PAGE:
It does not affect my work at all because I have a duty to support women and portray them in a positive light. I don’t want to get into it too much because I could go on, but some things about this industry really do disgust me sometimes.
Nan Goldin and Jaimie Warren both do a lot of self-portraits. Do you?
No, that is something I have never done before and maybe that’s why I am so inspired by these artists. It’s very brave to focus on yourself and expose any flaws or something that may be considered a shortcoming by society.
What is your process like?
I used to shoot my friends but now that I am with an agency and working on bigger things I use agency models. I still always search for someone more unexpected and underrepresented. I also scout location. It’s probably something I’ve seen while walking the city, probably really colorful but broken down for some reason. I see beauty in imperfection so I guess that’s why I’m drawn to scenes that aren’t so pristine. And then I always base wardrobe on the colors from where we are shooting. On set it’s always very quick and easy and free.
You’ve also worked for magazines. What is that like?
I have worked at a few magazines for specific departments, Bullett being the most exciting. I am much more than a photographer/stylist and I want to try my hand at a lot of things. I’ve done production and casting, directing, editing, film, etc. I think it’s really important for our generation to be multi-talented since it’s so hard to excel at even one thing.
Of these many jobs, what are your favorites? What are some of the best learning experiences you’ve encountered?
I really am enjoying styling and learning more about how the business side of it works. Right now I’m definitely learning about patience and strength. Holding it all together when things get really intense because I can be quite emotional.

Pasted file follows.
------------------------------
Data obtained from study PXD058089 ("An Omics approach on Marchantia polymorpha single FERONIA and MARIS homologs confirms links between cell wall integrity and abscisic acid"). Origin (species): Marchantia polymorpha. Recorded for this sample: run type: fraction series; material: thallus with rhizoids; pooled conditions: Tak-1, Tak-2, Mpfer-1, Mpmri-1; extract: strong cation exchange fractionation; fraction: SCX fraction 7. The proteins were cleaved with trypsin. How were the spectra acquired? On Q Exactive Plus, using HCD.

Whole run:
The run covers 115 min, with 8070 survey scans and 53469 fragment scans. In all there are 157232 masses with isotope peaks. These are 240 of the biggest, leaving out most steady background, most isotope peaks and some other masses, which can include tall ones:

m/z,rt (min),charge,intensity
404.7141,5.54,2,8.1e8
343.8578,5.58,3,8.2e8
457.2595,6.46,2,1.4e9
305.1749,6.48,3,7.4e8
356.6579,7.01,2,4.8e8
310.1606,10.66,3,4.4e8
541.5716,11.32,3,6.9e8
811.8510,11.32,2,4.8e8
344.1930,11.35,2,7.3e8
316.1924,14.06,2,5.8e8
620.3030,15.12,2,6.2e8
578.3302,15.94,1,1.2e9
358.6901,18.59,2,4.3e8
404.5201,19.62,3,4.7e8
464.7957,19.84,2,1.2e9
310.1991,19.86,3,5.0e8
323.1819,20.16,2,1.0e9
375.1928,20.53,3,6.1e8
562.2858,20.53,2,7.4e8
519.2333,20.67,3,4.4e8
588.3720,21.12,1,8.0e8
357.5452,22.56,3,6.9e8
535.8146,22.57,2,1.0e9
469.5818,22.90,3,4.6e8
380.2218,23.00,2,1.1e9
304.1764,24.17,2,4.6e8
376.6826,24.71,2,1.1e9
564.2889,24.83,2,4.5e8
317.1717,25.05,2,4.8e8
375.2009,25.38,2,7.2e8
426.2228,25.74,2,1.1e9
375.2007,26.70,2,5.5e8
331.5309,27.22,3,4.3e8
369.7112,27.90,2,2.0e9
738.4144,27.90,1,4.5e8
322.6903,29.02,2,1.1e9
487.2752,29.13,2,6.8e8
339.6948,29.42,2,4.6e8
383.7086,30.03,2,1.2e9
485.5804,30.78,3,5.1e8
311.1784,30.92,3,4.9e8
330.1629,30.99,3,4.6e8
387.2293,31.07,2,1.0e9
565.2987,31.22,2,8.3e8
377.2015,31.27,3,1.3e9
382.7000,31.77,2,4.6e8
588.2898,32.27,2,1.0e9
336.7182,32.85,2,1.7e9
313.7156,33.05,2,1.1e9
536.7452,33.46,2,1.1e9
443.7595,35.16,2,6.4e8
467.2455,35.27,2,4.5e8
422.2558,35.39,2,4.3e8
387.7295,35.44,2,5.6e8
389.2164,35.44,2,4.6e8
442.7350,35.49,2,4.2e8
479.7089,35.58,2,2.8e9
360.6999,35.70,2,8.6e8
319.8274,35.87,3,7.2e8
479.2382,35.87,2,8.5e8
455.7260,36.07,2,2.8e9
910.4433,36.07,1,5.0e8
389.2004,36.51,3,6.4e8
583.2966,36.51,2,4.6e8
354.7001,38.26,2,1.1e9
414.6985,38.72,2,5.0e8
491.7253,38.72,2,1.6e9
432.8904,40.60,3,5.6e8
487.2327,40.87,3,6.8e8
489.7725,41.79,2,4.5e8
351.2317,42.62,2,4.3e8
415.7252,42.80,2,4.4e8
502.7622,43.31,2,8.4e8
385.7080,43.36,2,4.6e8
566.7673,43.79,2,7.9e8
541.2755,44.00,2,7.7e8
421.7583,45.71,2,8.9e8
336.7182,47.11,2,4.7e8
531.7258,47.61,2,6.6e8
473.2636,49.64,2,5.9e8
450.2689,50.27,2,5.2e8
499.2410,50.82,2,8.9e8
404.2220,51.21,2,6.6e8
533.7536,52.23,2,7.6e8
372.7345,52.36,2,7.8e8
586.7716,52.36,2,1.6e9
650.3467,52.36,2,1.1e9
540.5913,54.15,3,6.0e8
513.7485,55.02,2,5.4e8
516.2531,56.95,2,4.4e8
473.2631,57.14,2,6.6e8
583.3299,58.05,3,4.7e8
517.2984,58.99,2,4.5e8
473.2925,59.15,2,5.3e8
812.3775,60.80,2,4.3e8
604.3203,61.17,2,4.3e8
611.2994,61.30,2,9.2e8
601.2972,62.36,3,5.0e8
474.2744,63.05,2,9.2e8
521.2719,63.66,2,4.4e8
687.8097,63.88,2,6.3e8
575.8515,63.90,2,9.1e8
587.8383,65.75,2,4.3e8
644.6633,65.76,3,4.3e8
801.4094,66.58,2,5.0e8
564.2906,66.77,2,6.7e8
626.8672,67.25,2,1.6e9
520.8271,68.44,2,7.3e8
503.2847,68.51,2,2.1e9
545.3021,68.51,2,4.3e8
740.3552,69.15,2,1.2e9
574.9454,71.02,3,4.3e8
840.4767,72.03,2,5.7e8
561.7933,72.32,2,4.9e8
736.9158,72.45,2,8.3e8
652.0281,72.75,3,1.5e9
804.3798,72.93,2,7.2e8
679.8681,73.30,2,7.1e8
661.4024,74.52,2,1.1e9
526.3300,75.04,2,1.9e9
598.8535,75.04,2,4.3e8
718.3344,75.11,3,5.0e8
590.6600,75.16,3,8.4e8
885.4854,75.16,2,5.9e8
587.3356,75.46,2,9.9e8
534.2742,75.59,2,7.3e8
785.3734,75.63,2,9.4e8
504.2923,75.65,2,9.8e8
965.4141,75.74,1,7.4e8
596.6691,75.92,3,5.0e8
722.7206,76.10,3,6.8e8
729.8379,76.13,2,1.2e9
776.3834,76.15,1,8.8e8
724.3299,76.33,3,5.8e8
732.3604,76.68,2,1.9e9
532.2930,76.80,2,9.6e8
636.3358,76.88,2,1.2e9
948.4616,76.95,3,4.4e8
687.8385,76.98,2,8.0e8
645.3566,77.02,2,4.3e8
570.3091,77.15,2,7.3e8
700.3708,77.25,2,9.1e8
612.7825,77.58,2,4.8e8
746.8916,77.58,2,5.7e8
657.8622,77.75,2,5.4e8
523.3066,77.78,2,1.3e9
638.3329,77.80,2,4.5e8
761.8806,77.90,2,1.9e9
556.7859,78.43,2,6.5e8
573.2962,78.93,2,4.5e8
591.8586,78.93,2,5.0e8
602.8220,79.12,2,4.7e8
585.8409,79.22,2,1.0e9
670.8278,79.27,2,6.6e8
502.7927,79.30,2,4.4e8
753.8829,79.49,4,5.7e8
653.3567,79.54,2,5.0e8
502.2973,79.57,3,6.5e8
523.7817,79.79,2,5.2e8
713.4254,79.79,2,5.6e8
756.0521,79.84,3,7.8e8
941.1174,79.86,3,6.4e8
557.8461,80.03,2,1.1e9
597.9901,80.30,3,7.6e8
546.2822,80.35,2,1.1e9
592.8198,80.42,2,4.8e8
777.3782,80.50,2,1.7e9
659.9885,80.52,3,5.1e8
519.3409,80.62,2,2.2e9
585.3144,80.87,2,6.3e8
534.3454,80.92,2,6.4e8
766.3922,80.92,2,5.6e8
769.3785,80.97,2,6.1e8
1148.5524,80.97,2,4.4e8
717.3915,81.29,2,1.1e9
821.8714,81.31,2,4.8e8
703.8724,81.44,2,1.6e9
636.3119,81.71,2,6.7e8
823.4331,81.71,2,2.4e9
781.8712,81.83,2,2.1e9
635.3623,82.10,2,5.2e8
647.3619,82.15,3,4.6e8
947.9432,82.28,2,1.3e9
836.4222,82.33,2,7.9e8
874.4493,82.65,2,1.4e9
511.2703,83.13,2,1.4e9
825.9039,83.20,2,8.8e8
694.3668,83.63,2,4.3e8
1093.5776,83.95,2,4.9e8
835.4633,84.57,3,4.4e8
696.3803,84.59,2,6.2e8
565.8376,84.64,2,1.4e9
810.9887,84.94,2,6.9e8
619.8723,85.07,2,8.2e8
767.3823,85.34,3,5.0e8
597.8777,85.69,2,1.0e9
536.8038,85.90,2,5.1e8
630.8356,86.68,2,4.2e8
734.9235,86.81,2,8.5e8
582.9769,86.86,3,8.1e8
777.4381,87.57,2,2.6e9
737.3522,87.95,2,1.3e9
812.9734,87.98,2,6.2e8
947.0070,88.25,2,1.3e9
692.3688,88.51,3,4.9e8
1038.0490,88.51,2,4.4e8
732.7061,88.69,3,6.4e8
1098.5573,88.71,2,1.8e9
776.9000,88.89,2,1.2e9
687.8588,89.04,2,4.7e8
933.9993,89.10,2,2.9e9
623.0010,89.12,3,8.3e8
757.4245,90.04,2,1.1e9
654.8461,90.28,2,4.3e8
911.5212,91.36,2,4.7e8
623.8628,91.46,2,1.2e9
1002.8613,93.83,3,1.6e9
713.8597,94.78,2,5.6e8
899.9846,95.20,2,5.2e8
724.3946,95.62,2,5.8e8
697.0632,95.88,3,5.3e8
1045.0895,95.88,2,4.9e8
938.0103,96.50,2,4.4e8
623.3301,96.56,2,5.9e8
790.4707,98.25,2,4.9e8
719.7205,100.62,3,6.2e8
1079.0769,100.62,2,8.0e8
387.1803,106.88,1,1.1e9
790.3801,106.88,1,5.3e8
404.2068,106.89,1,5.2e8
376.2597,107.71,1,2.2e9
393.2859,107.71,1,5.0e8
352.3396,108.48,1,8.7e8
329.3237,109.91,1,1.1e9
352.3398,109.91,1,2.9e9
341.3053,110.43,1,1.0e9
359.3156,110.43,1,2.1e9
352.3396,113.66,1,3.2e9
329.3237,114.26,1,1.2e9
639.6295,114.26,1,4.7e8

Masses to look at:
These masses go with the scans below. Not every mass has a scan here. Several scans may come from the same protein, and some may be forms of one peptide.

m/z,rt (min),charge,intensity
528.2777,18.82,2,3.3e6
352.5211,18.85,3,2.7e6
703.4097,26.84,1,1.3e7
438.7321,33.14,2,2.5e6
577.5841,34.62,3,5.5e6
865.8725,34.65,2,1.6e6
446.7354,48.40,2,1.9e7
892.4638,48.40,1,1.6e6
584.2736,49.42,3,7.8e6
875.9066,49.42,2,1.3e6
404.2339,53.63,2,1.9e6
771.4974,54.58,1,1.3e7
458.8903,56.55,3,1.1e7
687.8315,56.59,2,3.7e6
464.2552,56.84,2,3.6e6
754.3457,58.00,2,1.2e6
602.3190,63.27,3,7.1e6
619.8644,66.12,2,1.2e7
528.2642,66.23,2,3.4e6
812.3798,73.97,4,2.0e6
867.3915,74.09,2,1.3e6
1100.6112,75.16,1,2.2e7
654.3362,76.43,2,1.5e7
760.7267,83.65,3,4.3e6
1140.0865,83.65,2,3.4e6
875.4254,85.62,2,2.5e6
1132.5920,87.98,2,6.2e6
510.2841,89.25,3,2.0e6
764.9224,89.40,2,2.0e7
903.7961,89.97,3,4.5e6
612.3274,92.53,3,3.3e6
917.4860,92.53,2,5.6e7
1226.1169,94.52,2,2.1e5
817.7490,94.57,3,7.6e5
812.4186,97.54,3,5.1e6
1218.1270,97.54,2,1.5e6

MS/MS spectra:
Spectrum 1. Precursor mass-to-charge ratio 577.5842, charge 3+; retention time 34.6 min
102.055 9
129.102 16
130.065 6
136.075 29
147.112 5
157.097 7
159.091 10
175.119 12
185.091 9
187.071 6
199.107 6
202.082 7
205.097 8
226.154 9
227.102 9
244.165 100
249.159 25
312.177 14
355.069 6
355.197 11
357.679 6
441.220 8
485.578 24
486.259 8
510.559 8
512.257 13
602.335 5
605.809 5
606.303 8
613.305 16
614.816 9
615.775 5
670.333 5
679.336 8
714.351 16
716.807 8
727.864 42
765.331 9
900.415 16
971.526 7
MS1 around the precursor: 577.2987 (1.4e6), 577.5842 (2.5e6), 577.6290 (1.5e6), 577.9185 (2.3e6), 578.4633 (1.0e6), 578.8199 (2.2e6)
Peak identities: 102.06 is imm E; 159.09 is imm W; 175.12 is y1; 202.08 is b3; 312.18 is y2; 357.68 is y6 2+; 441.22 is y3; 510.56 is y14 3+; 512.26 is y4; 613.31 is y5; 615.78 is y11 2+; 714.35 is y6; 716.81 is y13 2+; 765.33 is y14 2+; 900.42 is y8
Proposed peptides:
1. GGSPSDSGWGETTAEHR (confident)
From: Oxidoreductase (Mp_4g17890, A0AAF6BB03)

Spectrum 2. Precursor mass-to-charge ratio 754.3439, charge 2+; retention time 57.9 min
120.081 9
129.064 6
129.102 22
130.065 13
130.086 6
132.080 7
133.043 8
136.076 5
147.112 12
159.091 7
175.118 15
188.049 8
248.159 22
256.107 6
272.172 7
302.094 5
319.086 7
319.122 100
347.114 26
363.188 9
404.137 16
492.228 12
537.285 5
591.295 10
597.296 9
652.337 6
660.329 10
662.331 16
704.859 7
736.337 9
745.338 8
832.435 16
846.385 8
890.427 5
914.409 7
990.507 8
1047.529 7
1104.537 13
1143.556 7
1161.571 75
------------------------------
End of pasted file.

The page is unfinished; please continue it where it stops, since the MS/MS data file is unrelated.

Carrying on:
Any kick-ass female role models? For that matter, what is like overall being a woman in the photography industry?
I haven’t worked directly under any females now that I think of it. Maybe that’s why I overcompensate. I admire a lot of women but I can’t say I have direct work-related mentors. I do think women are at an advantage at this point and it’s because most of the people using tumblr and other forms of social media are young women. I definitely feel like we are making great strides.
What was your first exhibition like?
My first national exhibition was in Portland and I flew west with two friends to see it. It was at the height of Flickr so it was all of us young Internet girls together and a lot of them have gone on to be really successful so that was something I was proud to experience. I actually recently assisted Olivia Bee for New York Magazine and she was in that show. It has been awesome to see her career develop.
What exhibitions do you have coming up?
I don’t have any scheduled yet but I’m sure a few will come around this year. I am working with six different publications right now for features coming out in the next few months. I actually just finished shooting for Nylon Indonesia today which comes out in March!
Have you always known you would pursue photography as a career?
I definitely always knew this is what I wanted to do and never really thought before or after I acted on it which has probably always been my advantage. I moved to New York a couple of years ago because I knew that the same opportunities didn’t exist in my hometown. I had never been to the city before and only knew one person. I bought a one-way ticket and met someone from Craigslist that night to move in with. I also found a good job the next day on Craigslist and still work there. It changed my life so much that it makes me believe in fate.